Let’s start by creating a form control drop-down list. These are contained within the Developer ribbon.
Right-click on a blank part of the ribbon and select Customize the Ribbon… from the menu
From the Excel Options window click Customize Ribbon, enable the Developer option then click OK.
Click Developer > Insert > Combo Box (Form Control)
The mouse pointer will change to a cross. Click and hold the mouse while you draw the location to place the drop-down. Pressing the ALT key while placing the object will also snap the drop-down to the grid.
Right-click on the drop-down list and select format control…
The format object window will open. Click on the control tab. The key fields are:
- Input range – the range of cells to include in the drop-down list.
- Cell link – the cell in which to output the value.
The cell selected for the cell link shows the chosen position in the drop-down box. As East is the third item in the list, cell F2 displays 3.
The biggest issue with the form control drop-down is that the cell link shows the position in the drop-down rather than the value itself. By using the INDEX function and the input range cells, we can retrieve the value from the list.
The formula in cell G2 is:
It is possible to copy and paste the form control drop-down list, but we must go into the settings each time to select the new cell link. Making it very time intensive if you require a lot of drop-down lists.
ActiveX drop-down list
Now for the final type of drop-down list; ActiveX.
Click Developer > Insert > Combo Box (ActiveX Control)
Just like the form control option shown above, draw the drop-down box on the worksheet. Right-click on the drop-down and select properties from the menu.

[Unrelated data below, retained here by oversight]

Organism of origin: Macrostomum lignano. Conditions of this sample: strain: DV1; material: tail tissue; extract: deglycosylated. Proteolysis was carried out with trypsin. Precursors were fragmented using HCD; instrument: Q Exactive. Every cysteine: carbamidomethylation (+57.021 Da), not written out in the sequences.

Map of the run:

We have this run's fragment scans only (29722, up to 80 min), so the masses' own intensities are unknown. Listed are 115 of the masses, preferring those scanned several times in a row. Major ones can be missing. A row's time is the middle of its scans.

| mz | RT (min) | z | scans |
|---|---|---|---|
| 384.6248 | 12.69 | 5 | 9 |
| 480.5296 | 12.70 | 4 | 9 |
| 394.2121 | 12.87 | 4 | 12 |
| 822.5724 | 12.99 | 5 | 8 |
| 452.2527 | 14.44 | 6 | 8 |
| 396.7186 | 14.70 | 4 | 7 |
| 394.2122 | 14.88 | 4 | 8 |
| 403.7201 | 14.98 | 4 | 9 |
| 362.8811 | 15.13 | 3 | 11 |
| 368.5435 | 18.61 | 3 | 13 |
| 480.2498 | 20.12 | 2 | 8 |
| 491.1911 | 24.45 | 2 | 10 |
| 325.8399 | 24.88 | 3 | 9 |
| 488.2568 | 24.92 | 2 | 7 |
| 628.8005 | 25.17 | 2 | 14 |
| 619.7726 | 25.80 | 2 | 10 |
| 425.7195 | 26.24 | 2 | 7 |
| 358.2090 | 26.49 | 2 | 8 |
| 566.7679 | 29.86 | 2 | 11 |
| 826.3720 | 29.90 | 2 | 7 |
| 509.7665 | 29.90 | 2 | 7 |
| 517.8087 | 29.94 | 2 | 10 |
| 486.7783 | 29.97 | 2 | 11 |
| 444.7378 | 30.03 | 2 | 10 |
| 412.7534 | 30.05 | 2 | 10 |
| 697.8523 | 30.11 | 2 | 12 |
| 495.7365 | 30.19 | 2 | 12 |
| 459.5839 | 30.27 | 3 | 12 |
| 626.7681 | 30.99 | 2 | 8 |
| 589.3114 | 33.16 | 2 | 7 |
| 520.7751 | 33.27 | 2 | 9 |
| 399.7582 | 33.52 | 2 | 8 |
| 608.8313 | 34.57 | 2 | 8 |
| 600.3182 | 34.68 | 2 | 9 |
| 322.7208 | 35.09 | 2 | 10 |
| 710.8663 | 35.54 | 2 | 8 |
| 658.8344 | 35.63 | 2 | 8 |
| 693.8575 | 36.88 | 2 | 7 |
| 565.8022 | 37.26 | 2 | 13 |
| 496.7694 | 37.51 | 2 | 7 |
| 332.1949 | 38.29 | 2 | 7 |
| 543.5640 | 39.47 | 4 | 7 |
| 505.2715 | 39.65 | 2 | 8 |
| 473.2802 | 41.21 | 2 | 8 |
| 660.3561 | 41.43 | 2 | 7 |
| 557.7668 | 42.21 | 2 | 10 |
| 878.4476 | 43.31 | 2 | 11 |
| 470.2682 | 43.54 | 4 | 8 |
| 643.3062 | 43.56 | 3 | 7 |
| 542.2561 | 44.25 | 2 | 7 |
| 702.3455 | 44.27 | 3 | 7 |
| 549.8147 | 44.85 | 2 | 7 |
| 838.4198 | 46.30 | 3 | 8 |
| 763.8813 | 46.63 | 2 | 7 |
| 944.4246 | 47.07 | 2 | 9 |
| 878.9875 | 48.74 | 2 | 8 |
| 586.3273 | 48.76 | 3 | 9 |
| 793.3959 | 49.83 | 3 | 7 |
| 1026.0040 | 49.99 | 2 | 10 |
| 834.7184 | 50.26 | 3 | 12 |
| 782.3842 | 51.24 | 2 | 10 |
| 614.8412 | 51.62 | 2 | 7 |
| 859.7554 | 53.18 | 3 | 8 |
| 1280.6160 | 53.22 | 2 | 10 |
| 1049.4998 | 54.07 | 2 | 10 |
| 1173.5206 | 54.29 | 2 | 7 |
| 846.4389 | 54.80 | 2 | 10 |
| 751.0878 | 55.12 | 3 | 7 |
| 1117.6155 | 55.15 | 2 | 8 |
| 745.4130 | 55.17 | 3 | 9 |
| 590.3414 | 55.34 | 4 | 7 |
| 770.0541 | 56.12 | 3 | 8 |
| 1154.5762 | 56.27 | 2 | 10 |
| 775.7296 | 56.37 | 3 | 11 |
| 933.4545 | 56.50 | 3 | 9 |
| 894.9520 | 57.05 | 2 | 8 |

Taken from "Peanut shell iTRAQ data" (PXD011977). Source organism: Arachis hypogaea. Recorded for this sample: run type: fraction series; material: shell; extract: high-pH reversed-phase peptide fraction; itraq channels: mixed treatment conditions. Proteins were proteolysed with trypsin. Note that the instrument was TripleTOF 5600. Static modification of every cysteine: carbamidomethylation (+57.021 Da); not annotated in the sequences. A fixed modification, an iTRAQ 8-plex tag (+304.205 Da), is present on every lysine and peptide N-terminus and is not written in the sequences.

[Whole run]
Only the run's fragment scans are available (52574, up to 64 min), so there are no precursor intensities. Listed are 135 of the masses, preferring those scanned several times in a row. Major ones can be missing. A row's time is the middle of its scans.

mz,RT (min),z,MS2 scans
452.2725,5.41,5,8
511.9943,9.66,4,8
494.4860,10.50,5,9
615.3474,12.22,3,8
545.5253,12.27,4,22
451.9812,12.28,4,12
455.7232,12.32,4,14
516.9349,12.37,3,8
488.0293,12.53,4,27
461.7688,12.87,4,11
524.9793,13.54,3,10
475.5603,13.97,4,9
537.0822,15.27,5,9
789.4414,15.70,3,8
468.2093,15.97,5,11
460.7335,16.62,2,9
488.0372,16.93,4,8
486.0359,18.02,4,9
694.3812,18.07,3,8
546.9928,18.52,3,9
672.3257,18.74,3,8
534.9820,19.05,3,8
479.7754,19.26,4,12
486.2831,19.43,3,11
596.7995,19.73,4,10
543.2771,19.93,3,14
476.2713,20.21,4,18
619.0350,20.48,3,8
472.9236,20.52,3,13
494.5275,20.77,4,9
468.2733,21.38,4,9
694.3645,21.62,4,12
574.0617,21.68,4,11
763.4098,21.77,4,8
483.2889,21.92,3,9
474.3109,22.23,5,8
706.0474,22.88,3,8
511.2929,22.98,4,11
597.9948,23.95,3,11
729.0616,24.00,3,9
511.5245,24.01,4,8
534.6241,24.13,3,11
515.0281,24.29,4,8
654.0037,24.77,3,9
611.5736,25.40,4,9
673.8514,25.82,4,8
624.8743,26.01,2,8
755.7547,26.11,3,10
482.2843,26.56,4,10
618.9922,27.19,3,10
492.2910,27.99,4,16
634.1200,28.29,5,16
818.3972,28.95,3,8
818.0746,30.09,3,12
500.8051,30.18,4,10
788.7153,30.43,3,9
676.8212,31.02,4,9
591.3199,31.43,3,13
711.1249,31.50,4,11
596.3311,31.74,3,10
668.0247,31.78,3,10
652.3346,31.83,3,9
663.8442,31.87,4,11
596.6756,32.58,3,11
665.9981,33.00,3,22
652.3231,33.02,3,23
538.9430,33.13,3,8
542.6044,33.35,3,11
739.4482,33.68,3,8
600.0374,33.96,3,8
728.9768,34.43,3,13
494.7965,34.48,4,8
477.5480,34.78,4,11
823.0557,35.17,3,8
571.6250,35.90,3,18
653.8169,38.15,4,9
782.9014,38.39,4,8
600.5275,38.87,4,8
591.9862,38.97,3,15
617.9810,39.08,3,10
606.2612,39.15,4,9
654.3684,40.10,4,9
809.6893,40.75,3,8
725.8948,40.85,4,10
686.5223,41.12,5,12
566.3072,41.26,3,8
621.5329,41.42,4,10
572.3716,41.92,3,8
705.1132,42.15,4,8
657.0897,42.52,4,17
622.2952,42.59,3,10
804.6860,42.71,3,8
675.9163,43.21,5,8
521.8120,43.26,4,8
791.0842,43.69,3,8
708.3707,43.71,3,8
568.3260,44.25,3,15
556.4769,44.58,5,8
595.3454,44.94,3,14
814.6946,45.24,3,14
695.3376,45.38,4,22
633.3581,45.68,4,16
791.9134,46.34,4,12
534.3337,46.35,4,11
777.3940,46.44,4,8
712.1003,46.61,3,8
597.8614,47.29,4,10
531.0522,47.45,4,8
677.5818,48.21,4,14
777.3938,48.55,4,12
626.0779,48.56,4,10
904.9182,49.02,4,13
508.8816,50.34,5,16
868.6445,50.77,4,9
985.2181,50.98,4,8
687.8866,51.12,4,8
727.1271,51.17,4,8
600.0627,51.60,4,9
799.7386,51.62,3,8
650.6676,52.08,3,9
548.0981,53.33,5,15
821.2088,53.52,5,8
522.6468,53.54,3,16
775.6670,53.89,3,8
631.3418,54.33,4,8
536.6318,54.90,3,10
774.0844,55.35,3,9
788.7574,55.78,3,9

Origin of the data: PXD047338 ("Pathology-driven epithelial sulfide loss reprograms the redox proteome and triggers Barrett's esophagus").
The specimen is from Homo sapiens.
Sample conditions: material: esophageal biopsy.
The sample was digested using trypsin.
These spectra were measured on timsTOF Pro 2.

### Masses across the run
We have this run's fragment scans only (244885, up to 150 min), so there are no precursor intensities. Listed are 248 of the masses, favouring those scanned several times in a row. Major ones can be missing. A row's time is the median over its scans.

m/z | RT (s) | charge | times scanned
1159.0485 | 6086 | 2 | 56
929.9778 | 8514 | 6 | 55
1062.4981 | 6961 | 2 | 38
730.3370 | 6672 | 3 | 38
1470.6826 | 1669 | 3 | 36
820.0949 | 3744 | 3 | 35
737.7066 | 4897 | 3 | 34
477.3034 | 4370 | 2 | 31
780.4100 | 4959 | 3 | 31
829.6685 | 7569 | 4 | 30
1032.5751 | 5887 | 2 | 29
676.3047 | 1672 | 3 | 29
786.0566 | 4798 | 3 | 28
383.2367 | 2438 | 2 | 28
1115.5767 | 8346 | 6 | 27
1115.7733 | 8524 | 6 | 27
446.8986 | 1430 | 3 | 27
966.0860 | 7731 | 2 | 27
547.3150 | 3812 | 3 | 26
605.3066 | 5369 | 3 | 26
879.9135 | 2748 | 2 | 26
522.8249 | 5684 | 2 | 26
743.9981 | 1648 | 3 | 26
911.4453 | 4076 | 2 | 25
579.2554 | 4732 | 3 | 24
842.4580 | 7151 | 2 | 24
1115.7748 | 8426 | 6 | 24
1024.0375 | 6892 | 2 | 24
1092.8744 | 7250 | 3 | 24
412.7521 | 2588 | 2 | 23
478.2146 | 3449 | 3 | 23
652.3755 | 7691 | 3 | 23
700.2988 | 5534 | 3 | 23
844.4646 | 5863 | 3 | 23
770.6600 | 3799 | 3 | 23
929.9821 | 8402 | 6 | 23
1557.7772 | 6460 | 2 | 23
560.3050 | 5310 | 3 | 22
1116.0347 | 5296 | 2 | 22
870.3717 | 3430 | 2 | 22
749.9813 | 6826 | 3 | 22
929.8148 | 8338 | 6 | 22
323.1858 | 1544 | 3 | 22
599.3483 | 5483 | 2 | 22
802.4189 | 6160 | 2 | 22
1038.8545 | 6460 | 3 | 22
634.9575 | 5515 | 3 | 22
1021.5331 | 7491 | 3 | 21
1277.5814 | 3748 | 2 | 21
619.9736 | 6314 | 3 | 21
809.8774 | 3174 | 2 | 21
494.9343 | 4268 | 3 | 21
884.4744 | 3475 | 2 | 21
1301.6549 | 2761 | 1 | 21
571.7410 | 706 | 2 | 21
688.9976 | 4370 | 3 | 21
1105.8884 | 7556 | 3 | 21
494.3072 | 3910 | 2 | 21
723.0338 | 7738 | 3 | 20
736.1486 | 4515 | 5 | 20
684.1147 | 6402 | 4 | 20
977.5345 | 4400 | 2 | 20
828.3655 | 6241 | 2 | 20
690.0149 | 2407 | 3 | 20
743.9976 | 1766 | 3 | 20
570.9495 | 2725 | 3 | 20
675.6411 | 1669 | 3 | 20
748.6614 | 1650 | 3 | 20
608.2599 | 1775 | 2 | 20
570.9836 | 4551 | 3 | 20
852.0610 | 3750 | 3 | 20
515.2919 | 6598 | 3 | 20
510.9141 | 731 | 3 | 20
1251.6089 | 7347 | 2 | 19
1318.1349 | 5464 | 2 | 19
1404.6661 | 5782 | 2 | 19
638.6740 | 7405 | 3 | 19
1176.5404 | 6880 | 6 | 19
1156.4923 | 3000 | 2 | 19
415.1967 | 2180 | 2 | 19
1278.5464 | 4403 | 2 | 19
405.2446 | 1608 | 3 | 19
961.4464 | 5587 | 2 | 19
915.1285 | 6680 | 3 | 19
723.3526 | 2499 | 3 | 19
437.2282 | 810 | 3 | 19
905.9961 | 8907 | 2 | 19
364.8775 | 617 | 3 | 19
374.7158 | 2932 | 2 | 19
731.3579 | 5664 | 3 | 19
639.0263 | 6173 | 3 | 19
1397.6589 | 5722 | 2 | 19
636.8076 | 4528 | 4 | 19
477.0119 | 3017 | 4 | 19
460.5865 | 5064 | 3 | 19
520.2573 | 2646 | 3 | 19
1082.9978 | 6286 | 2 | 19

The properties window opens. The critical parameters for our purposes are LinkedCell and ListFillRange. These are similar to the form control drop-down list; enter equivalent ranges into these fields. Click on the [x] in the top right corner to close the Properties window.
Clicking Developer > Design Mode will toggle between using and editing the drop-down list. When in design mode, the drop-down can be edited, but not used. Equally, when in display mode, the drop-down can be used, but not edited.
Unlike the form control version, the ActiveX drop-down displays the value directly in the linked cell.
ActiveX has more extensive formatting options than form controls.
ActiveX drop-down boxes have many features to be aware of:
- When in design mode, the ActiveX drop-down can be copied or deleted, but not when in display mode.
- ActiveX doesn’t work on a Mac. So, if you want a genuinely cross-platform workbook, this is not the option for you.
Which option to choose?
So, which option should you choose? As I said in the introduction, it depends. My general advice is:
- Avoid ActiveX, if possible.
- Use Form Controls for single-cell selections.
- Use Data Validation, where a drop-down may need to be copied.
That’s just a basic rule I use. In all cases, suitable worksheet protection needs to be applied to prevent accidental changes. Ultimately, you’ll need to experiment with all the options and work out what is best for your circumstances.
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If you’ve found this post useful, or if you have a better approach, then please leave a comment below.
Do you need help adapting this to your needs?
I’m guessing the examples in this post didn’t exactly meet your situation. We all use Excel differently, so it’s impossible to write a post that will meet everybody’s needs. By taking the time to understand the techniques and principles in this post (and elsewhere on this site) you should be able to adapt it to your needs.
But, if you’re still struggling you should:
- Read other blogs, or watch YouTube videos on the same topic. You will benefit much more by discovering your own solutions.
- Ask the ‘Excel Ninja’ in your office. It’s amazing what things other people know.
- Ask a question in a forum like Mr Excel, or the Microsoft Answers Community. Remember, the people on these forums are generally giving their time for free. So take care to craft your question, make sure it’s clear and concise. List all the things you’ve tried, and provide screenshots, code segments and example workbooks.
- Use Excel Rescue, who are my consultancy partner. They help by providing solutions to smaller Excel problems.
Don’t go yet, there is plenty more to learn on Excel Off The Grid. Check out the latest posts: